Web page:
Dupont-Whitehouse House (Sam Schmieg)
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Best Italianate Mansion

Dupont-Whitehouse House

The Dupont-Whitehouse mansion is tucked away on a quiet block in McKinley Park. But once you’ve turned down Artesian Street, it’s unmissable, dwarfing its one-story neighbors. The s-curved brackets holding up the roof, which help give the mansion its distinctly Italianate flavor, immediately draw the eye. The roof’s purple eaves jut over the geometric green and gold cornice. Patches of the building’s original brick are visible, though much of it is covered with concrete.  

A 2014 article in Chicago Patterns described this ornate mansion as “the house that gunpowder built,” nodding to its 1875 origin story: the house was built at 36th and Western by the DuPont explosives company for its plant superintendent Junot Whitehouse, who had requested a “small house.” It was designed by the firm of architect Oscar Cobb. In 1920, when a different company acquired the land, the house was saved from demolition and moved to its current location on Artesian a few blocks away. While it is officially—though just barely—located inside the McKinley Park boundaries, the mansion was once home to John McCaffrey, known as the father of adjacent neighborhood Brighton Park. The mansion was designated an official landmark in 1996.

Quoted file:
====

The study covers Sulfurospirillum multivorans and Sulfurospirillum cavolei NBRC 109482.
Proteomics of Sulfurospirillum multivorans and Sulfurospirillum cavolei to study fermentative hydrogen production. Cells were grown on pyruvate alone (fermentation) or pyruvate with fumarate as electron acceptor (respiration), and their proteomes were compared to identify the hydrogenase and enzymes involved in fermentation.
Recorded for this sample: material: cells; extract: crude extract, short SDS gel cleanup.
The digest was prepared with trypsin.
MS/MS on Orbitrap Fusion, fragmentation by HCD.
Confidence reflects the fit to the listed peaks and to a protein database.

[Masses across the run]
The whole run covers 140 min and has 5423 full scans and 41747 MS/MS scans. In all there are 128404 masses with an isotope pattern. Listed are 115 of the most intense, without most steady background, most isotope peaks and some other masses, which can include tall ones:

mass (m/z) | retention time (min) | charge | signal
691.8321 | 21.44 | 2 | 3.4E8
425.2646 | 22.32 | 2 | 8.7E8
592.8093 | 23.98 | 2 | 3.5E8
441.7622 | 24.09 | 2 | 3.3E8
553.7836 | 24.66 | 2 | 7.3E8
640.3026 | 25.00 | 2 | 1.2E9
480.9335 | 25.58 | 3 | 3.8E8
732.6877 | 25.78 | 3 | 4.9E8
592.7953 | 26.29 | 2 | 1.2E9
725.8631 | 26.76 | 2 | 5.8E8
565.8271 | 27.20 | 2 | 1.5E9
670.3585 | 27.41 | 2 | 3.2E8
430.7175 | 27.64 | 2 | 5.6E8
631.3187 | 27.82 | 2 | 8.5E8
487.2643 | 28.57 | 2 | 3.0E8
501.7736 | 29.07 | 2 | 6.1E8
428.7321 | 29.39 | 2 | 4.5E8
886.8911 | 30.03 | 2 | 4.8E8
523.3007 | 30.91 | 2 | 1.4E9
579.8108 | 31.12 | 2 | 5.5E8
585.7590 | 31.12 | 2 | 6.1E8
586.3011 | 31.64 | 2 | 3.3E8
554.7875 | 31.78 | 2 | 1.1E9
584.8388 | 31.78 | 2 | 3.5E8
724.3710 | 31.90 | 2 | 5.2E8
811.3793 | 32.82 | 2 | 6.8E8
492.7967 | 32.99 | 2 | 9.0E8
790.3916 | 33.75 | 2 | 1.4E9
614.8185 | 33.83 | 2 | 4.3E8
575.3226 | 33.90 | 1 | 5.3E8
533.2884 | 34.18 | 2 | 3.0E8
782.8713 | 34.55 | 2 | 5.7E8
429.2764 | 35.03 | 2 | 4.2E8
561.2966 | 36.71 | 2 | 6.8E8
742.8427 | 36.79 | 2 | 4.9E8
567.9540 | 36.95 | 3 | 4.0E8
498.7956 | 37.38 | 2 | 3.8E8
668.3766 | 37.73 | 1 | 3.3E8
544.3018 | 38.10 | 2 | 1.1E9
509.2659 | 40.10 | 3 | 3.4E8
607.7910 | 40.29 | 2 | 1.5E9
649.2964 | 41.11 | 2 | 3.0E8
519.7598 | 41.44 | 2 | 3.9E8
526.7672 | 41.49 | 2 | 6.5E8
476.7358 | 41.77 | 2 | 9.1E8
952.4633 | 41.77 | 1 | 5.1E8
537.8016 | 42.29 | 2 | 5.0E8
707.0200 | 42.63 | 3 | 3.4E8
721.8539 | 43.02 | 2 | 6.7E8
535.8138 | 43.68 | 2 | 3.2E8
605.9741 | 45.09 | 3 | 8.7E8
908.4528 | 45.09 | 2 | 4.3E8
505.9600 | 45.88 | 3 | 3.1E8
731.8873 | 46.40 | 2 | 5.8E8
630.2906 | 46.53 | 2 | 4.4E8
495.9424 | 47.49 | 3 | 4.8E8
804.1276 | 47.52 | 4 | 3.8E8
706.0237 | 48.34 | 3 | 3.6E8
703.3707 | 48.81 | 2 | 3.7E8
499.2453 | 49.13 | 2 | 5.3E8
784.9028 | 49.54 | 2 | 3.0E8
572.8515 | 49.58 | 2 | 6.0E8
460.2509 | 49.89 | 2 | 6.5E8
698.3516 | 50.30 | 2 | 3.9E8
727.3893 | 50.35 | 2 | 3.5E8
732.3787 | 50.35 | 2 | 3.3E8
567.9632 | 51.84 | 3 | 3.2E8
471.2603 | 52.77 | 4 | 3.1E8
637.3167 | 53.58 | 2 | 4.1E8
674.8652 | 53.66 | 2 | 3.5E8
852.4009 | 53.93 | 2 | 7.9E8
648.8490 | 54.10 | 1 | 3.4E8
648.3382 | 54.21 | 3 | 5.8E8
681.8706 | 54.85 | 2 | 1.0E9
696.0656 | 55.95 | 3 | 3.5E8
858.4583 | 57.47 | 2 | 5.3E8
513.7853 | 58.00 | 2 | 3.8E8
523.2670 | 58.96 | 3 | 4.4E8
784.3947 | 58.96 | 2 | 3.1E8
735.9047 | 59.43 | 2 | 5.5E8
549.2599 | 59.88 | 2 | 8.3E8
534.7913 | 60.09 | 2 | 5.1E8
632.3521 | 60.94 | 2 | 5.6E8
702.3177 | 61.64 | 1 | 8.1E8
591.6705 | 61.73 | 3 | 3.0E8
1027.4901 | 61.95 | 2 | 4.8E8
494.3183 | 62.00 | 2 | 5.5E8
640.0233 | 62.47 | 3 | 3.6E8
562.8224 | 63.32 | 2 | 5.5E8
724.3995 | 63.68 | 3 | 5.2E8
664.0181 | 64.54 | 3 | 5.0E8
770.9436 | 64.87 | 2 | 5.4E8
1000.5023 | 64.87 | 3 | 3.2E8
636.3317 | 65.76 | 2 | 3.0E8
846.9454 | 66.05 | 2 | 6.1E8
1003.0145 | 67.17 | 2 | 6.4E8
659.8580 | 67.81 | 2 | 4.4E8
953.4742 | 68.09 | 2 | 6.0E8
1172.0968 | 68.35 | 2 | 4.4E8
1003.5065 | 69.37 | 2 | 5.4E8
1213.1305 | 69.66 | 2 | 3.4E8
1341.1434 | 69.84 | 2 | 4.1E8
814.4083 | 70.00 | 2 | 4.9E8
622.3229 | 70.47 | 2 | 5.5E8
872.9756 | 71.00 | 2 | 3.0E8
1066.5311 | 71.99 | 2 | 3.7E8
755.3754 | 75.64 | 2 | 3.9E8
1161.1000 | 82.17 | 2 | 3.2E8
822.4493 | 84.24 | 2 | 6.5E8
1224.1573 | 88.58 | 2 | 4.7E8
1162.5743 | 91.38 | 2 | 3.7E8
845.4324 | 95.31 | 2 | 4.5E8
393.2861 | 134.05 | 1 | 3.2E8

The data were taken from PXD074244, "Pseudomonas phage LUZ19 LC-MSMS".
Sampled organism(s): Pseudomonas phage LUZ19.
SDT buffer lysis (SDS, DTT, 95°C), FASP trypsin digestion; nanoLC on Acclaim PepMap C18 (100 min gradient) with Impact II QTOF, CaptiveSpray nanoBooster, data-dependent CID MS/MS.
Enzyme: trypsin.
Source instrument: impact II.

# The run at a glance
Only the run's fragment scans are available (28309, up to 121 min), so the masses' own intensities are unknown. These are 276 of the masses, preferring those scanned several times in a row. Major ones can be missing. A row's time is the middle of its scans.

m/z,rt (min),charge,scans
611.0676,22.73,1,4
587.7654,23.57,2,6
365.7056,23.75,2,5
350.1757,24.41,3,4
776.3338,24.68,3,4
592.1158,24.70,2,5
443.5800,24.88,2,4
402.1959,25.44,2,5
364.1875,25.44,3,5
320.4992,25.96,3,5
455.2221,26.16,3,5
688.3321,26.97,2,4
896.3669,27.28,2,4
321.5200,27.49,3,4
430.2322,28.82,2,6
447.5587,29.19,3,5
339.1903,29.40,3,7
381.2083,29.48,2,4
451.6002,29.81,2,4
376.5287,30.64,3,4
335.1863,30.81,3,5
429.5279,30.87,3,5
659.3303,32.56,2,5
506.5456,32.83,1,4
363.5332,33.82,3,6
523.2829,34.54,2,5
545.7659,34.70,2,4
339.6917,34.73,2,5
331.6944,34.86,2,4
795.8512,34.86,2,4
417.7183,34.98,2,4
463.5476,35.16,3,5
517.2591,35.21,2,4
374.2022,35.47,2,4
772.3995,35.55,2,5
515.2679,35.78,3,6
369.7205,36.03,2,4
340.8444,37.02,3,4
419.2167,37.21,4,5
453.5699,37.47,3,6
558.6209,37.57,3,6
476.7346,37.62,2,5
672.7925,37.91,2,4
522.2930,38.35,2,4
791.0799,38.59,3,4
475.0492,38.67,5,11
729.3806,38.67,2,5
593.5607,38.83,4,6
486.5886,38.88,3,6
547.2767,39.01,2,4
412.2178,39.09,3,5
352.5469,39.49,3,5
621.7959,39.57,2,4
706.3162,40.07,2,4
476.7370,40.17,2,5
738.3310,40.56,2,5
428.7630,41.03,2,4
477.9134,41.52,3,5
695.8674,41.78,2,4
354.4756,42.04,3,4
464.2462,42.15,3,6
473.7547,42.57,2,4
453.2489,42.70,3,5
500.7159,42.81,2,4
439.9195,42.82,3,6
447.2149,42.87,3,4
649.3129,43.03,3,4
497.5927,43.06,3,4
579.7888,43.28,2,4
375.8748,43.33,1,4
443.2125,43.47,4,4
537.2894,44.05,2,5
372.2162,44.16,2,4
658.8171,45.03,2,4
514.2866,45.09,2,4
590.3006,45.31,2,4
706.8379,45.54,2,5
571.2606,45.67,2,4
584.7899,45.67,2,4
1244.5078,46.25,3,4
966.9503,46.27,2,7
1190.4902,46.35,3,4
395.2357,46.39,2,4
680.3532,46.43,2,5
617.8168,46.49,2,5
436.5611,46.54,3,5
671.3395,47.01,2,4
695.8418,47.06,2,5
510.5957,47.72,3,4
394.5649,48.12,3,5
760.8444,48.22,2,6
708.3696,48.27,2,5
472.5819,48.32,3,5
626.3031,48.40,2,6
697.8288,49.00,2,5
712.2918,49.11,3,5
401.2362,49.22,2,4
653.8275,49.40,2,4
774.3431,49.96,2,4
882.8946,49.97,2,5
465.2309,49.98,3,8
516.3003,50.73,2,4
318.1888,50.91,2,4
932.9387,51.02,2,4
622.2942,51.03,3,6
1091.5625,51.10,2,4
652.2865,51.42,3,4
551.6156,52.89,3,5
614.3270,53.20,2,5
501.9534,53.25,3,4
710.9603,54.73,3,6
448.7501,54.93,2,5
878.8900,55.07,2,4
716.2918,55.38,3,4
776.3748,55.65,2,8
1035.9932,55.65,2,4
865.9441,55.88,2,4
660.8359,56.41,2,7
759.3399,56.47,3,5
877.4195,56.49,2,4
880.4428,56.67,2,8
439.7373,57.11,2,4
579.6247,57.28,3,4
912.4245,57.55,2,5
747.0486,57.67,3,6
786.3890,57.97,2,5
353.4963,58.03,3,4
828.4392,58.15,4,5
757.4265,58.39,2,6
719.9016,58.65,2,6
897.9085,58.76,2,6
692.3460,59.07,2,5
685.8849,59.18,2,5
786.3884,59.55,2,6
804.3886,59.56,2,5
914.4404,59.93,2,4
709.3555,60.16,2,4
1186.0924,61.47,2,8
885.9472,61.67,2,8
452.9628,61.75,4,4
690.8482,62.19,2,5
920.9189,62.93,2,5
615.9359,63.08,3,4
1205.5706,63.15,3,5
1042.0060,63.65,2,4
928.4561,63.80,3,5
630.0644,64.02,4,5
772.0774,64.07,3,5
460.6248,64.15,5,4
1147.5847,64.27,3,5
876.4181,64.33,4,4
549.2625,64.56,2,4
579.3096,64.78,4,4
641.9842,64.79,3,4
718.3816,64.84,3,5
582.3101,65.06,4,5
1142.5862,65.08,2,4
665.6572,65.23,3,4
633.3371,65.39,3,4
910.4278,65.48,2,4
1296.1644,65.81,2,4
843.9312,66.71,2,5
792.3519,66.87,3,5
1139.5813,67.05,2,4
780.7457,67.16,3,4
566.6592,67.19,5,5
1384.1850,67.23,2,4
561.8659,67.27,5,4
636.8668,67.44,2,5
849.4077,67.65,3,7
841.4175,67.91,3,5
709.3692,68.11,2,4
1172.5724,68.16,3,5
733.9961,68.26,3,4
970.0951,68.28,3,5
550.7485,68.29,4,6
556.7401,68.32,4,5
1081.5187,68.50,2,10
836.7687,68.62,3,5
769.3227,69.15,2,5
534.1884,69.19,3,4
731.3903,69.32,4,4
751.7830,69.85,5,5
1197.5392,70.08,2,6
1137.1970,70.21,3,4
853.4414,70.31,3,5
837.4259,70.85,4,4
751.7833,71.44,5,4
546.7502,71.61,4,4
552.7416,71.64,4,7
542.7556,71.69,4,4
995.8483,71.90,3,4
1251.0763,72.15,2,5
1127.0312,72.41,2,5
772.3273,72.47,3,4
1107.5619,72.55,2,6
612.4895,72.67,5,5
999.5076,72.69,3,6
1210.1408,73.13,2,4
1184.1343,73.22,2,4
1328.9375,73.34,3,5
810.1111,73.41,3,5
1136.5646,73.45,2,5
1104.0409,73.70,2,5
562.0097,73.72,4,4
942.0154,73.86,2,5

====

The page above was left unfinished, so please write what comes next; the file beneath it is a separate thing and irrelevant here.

By the early 21st century, the house had fallen into disrepair. A 2011 post on the blog Crib Chatter asked readers “Do you have the vision to save this house?” after the then-owner put it up for sale when the recession foiled his renovation plans.  (That owner had already done significant work on the mansion, including adding the curved brackets.) The price eventually dropped to $190,000. It’s evident, however, that someone did have that vision. Public records indicate the house was sold in 2012, and it now bears unmistakable signs of life: windows and doors are no longer boarded; the grass is cut; furniture is visible inside; a car is parked out back. Long live the Dupont-Whitehouse House! (Mari Cohen)